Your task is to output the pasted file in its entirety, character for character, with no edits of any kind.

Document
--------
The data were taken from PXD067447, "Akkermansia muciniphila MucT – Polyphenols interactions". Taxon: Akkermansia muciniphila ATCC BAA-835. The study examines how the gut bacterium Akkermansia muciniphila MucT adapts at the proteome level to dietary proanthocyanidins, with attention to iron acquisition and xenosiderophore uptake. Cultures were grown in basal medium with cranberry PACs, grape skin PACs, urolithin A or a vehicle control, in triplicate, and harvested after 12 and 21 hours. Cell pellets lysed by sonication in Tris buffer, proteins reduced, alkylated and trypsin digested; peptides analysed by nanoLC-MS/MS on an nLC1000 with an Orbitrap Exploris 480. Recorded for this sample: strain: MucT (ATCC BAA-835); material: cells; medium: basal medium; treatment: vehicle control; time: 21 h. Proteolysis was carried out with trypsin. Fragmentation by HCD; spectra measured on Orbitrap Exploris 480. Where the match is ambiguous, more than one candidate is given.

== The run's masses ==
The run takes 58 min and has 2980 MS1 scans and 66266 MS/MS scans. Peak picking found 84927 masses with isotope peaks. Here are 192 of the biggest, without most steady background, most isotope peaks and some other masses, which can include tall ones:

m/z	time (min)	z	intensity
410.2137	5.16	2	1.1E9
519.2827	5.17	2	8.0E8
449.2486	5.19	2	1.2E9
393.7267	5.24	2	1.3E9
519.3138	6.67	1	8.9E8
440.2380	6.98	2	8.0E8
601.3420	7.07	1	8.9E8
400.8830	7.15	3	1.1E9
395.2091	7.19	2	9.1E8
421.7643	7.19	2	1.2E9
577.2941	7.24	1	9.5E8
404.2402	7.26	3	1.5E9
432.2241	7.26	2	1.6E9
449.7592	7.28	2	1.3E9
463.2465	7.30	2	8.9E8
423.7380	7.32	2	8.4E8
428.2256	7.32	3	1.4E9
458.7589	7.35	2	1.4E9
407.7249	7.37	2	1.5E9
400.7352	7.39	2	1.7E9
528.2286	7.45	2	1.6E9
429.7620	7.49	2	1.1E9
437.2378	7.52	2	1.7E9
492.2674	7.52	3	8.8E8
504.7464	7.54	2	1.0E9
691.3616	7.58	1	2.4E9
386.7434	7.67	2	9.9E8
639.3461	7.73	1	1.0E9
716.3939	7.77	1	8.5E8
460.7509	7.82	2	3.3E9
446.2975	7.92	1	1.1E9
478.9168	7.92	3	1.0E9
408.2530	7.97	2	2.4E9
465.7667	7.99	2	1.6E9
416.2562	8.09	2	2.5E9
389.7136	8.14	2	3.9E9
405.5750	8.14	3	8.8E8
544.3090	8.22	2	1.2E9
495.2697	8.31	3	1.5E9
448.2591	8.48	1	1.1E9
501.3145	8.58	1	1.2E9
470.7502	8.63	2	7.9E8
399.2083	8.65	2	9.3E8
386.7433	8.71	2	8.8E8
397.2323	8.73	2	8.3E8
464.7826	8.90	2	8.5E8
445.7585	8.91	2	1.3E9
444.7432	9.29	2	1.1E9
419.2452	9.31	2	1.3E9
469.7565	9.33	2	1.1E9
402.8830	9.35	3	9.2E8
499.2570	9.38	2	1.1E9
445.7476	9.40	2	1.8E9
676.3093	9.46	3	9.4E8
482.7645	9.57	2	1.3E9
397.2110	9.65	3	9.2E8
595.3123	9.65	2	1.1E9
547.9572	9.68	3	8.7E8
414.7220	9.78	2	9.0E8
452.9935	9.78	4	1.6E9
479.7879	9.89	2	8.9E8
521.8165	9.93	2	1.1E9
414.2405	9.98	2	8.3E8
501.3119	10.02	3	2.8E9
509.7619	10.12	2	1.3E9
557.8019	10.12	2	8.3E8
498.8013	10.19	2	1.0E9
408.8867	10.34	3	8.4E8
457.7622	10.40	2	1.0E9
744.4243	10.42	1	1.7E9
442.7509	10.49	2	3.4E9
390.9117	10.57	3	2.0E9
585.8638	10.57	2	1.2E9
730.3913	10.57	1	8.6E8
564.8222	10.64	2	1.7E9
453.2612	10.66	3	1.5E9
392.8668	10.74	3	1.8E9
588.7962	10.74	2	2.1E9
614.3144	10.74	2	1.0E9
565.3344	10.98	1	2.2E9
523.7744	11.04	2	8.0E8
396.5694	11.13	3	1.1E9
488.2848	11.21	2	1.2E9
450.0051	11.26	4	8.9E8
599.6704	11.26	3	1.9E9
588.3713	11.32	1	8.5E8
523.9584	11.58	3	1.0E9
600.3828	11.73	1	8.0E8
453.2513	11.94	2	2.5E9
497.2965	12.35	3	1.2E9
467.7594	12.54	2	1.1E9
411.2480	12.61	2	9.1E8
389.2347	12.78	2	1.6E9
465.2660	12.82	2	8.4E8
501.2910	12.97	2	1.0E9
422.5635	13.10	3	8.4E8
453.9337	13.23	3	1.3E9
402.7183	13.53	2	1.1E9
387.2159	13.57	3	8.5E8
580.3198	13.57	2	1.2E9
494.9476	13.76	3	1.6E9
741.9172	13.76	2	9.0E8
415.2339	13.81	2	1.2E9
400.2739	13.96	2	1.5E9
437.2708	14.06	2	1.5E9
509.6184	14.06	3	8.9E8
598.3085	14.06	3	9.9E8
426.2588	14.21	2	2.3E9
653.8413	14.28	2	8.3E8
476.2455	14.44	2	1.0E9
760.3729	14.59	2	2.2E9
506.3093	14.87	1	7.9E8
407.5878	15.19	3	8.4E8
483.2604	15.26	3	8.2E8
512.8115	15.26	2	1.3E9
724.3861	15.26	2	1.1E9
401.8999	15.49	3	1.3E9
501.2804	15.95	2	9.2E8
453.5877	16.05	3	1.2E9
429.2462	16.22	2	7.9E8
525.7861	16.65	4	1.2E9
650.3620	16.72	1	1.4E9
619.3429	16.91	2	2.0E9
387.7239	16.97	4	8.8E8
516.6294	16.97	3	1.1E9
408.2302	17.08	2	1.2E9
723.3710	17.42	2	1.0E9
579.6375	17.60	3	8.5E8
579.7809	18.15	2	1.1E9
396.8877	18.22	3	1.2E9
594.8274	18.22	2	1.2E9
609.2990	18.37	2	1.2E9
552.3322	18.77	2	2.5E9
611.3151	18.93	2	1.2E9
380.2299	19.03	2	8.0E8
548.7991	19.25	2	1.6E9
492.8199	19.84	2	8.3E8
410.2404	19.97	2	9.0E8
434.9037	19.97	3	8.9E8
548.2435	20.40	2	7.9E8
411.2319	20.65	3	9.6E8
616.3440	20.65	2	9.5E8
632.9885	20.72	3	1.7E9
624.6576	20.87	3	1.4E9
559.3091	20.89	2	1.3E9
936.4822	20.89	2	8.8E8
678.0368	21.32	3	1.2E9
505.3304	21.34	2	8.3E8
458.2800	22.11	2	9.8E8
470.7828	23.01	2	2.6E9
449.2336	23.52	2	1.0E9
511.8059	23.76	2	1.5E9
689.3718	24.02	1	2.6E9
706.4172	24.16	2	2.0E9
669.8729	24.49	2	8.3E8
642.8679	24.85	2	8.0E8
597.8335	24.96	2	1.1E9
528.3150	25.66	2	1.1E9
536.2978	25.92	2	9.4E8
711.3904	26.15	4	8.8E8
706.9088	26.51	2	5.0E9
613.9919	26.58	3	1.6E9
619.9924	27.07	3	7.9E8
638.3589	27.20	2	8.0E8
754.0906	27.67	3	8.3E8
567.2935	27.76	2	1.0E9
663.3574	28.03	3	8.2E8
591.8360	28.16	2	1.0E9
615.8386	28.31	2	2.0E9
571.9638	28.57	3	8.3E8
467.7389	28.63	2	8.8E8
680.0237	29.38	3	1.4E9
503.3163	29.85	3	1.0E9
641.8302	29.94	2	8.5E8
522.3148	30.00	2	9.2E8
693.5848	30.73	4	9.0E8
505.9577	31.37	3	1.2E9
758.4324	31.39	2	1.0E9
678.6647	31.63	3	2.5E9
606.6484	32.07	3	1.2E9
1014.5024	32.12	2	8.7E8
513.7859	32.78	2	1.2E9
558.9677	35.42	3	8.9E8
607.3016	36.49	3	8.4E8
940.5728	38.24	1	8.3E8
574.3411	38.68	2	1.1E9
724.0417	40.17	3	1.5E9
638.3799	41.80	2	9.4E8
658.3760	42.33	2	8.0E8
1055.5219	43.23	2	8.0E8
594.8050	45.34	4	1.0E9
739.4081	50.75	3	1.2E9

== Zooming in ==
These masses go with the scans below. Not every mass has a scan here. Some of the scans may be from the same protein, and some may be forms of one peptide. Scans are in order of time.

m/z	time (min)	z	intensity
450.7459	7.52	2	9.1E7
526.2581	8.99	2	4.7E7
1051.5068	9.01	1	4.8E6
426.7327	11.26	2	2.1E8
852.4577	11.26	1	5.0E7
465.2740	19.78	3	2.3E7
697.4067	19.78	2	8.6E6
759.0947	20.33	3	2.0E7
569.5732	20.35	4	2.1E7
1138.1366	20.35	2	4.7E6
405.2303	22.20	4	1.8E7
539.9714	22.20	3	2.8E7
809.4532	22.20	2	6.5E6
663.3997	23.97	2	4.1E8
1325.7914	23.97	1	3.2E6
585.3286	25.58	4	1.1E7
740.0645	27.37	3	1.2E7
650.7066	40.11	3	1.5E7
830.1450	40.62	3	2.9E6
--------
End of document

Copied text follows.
The data were taken from PXD067447, "Akkermansia muciniphila MucT – Polyphenols interactions". Taxon: Akkermansia muciniphila ATCC BAA-835. The study examines how the gut bacterium Akkermansia muciniphila MucT adapts at the proteome level to dietary proanthocyanidins, with attention to iron acquisition and xenosiderophore uptake. Cultures were grown in basal medium with cranberry PACs, grape skin PACs, urolithin A or a vehicle control, in triplicate, and harvested after 12 and 21 hours. Cell pellets lysed by sonication in Tris buffer, proteins reduced, alkylated and trypsin digested; peptides analysed by nanoLC-MS/MS on an nLC1000 with an Orbitrap Exploris 480. Recorded for this sample: strain: MucT (ATCC BAA-835); material: cells; medium: basal medium; treatment: vehicle control; time: 21 h. Proteolysis was carried out with trypsin. Fragmentation by HCD; spectra measured on Orbitrap Exploris 480. Where the match is ambiguous, more than one candidate is given.

== The run's masses ==
The run takes 58 min and has 2980 MS1 scans and 66266 MS/MS scans. Peak picking found 84927 masses with isotope peaks. Here are 192 of the biggest, without most steady background, most isotope peaks and some other masses, which can include tall ones:

m/z	time (min)	z	intensity
410.2137	5.16	2	1.1E9
519.2827	5.17	2	8.0E8
449.2486	5.19	2	1.2E9
393.7267	5.24	2	1.3E9
519.3138	6.67	1	8.9E8
440.2380	6.98	2	8.0E8
601.3420	7.07	1	8.9E8
400.8830	7.15	3	1.1E9
395.2091	7.19	2	9.1E8
421.7643	7.19	2	1.2E9
577.2941	7.24	1	9.5E8
404.2402	7.26	3	1.5E9
432.2241	7.26	2	1.6E9
449.7592	7.28	2	1.3E9
463.2465	7.30	2	8.9E8
423.7380	7.32	2	8.4E8
428.2256	7.32	3	1.4E9
458.7589	7.35	2	1.4E9
407.7249	7.37	2	1.5E9
400.7352	7.39	2	1.7E9
528.2286	7.45	2	1.6E9
429.7620	7.49	2	1.1E9
437.2378	7.52	2	1.7E9
492.2674	7.52	3	8.8E8
504.7464	7.54	2	1.0E9
691.3616	7.58	1	2.4E9
386.7434	7.67	2	9.9E8
639.3461	7.73	1	1.0E9
716.3939	7.77	1	8.5E8
460.7509	7.82	2	3.3E9
446.2975	7.92	1	1.1E9
478.9168	7.92	3	1.0E9
408.2530	7.97	2	2.4E9
465.7667	7.99	2	1.6E9
416.2562	8.09	2	2.5E9
389.7136	8.14	2	3.9E9
405.5750	8.14	3	8.8E8
544.3090	8.22	2	1.2E9
495.2697	8.31	3	1.5E9
448.2591	8.48	1	1.1E9
501.3145	8.58	1	1.2E9
470.7502	8.63	2	7.9E8
399.2083	8.65	2	9.3E8
386.7433	8.71	2	8.8E8
397.2323	8.73	2	8.3E8
464.7826	8.90	2	8.5E8
445.7585	8.91	2	1.3E9
444.7432	9.29	2	1.1E9
419.2452	9.31	2	1.3E9
469.7565	9.33	2	1.1E9
402.8830	9.35	3	9.2E8
499.2570	9.38	2	1.1E9
445.7476	9.40	2	1.8E9
676.3093	9.46	3	9.4E8
482.7645	9.57	2	1.3E9
397.2110	9.65	3	9.2E8
595.3123	9.65	2	1.1E9
547.9572	9.68	3	8.7E8
414.7220	9.78	2	9.0E8
452.9935	9.78	4	1.6E9
479.7879	9.89	2	8.9E8
521.8165	9.93	2	1.1E9
414.2405	9.98	2	8.3E8
501.3119	10.02	3	2.8E9
509.7619	10.12	2	1.3E9
557.8019	10.12	2	8.3E8
498.8013	10.19	2	1.0E9
408.8867	10.34	3	8.4E8
457.7622	10.40	2	1.0E9
744.4243	10.42	1	1.7E9
442.7509	10.49	2	3.4E9
390.9117	10.57	3	2.0E9
585.8638	10.57	2	1.2E9
730.3913	10.57	1	8.6E8
564.8222	10.64	2	1.7E9
453.2612	10.66	3	1.5E9
392.8668	10.74	3	1.8E9
588.7962	10.74	2	2.1E9
614.3144	10.74	2	1.0E9
565.3344	10.98	1	2.2E9
523.7744	11.04	2	8.0E8
396.5694	11.13	3	1.1E9
488.2848	11.21	2	1.2E9
450.0051	11.26	4	8.9E8
599.6704	11.26	3	1.9E9
588.3713	11.32	1	8.5E8
523.9584	11.58	3	1.0E9
600.3828	11.73	1	8.0E8
453.2513	11.94	2	2.5E9
497.2965	12.35	3	1.2E9
467.7594	12.54	2	1.1E9
411.2480	12.61	2	9.1E8
389.2347	12.78	2	1.6E9
465.2660	12.82	2	8.4E8
501.2910	12.97	2	1.0E9
422.5635	13.10	3	8.4E8
453.9337	13.23	3	1.3E9
402.7183	13.53	2	1.1E9
387.2159	13.57	3	8.5E8
580.3198	13.57	2	1.2E9
494.9476	13.76	3	1.6E9
741.9172	13.76	2	9.0E8
415.2339	13.81	2	1.2E9
400.2739	13.96	2	1.5E9
437.2708	14.06	2	1.5E9
509.6184	14.06	3	8.9E8
598.3085	14.06	3	9.9E8
426.2588	14.21	2	2.3E9
653.8413	14.28	2	8.3E8
476.2455	14.44	2	1.0E9
760.3729	14.59	2	2.2E9
506.3093	14.87	1	7.9E8
407.5878	15.19	3	8.4E8
483.2604	15.26	3	8.2E8
512.8115	15.26	2	1.3E9
724.3861	15.26	2	1.1E9
401.8999	15.49	3	1.3E9
501.2804	15.95	2	9.2E8
453.5877	16.05	3	1.2E9
429.2462	16.22	2	7.9E8
525.7861	16.65	4	1.2E9
650.3620	16.72	1	1.4E9
619.3429	16.91	2	2.0E9
387.7239	16.97	4	8.8E8
516.6294	16.97	3	1.1E9
408.2302	17.08	2	1.2E9
723.3710	17.42	2	1.0E9
579.6375	17.60	3	8.5E8
579.7809	18.15	2	1.1E9
396.8877	18.22	3	1.2E9
594.8274	18.22	2	1.2E9
609.2990	18.37	2	1.2E9
552.3322	18.77	2	2.5E9
611.3151	18.93	2	1.2E9
380.2299	19.03	2	8.0E8
548.7991	19.25	2	1.6E9
492.8199	19.84	2	8.3E8
410.2404	19.97	2	9.0E8
434.9037	19.97	3	8.9E8
548.2435	20.40	2	7.9E8
411.2319	20.65	3	9.6E8
616.3440	20.65	2	9.5E8
632.9885	20.72	3	1.7E9
624.6576	20.87	3	1.4E9
559.3091	20.89	2	1.3E9
936.4822	20.89	2	8.8E8
678.0368	21.32	3	1.2E9
505.3304	21.34	2	8.3E8
458.2800	22.11	2	9.8E8
470.7828	23.01	2	2.6E9
449.2336	23.52	2	1.0E9
511.8059	23.76	2	1.5E9
689.3718	24.02	1	2.6E9
706.4172	24.16	2	2.0E9
669.8729	24.49	2	8.3E8
642.8679	24.85	2	8.0E8
597.8335	24.96	2	1.1E9
528.3150	25.66	2	1.1E9
536.2978	25.92	2	9.4E8
711.3904	26.15	4	8.8E8
706.9088	26.51	2	5.0E9
613.9919	26.58	3	1.6E9
619.9924	27.07	3	7.9E8
638.3589	27.20	2	8.0E8
754.0906	27.67	3	8.3E8
567.2935	27.76	2	1.0E9
663.3574	28.03	3	8.2E8
591.8360	28.16	2	1.0E9
615.8386	28.31	2	2.0E9
571.9638	28.57	3	8.3E8
467.7389	28.63	2	8.8E8
680.0237	29.38	3	1.4E9
503.3163	29.85	3	1.0E9
641.8302	29.94	2	8.5E8
522.3148	30.00	2	9.2E8
693.5848	30.73	4	9.0E8
505.9577	31.37	3	1.2E9
758.4324	31.39	2	1.0E9
678.6647	31.63	3	2.5E9
606.6484	32.07	3	1.2E9
1014.5024	32.12	2	8.7E8
513.7859	32.78	2	1.2E9
558.9677	35.42	3	8.9E8
607.3016	36.49	3	8.4E8
940.5728	38.24	1	8.3E8
574.3411	38.68	2	1.1E9
724.0417	40.17	3	1.5E9
638.3799	41.80	2	9.4E8
658.3760	42.33	2	8.0E8
1055.5219	43.23	2	8.0E8
594.8050	45.34	4	1.0E9
739.4081	50.75	3	1.2E9

== Zooming in ==
These masses go with the scans below. Not every mass has a scan here. Some of the scans may be from the same protein, and some may be forms of one peptide. Scans are in order of time.

m/z	time (min)	z	intensity
450.7459	7.52	2	9.1E7
526.2581	8.99	2	4.7E7
1051.5068	9.01	1	4.8E6
426.7327	11.26	2	2.1E8
852.4577	11.26	1	5.0E7
465.2740	19.78	3	2.3E7
697.4067	19.78	2	8.6E6
759.0947	20.33	3	2.0E7
569.5732	20.35	4	2.1E7
1138.1366	20.35	2	4.7E6
405.2303	22.20	4	1.8E7
539.9714	22.20	3	2.8E7
809.4532	22.20	2	6.5E6
663.3997	23.97	2	4.1E8
1325.7914	23.97	1	3.2E6
585.3286	25.58	4	1.1E7
740.0645	27.37	3	1.2E7
650.7066	40.11	3	1.5E7
830.1450	40.62	3	2.9E6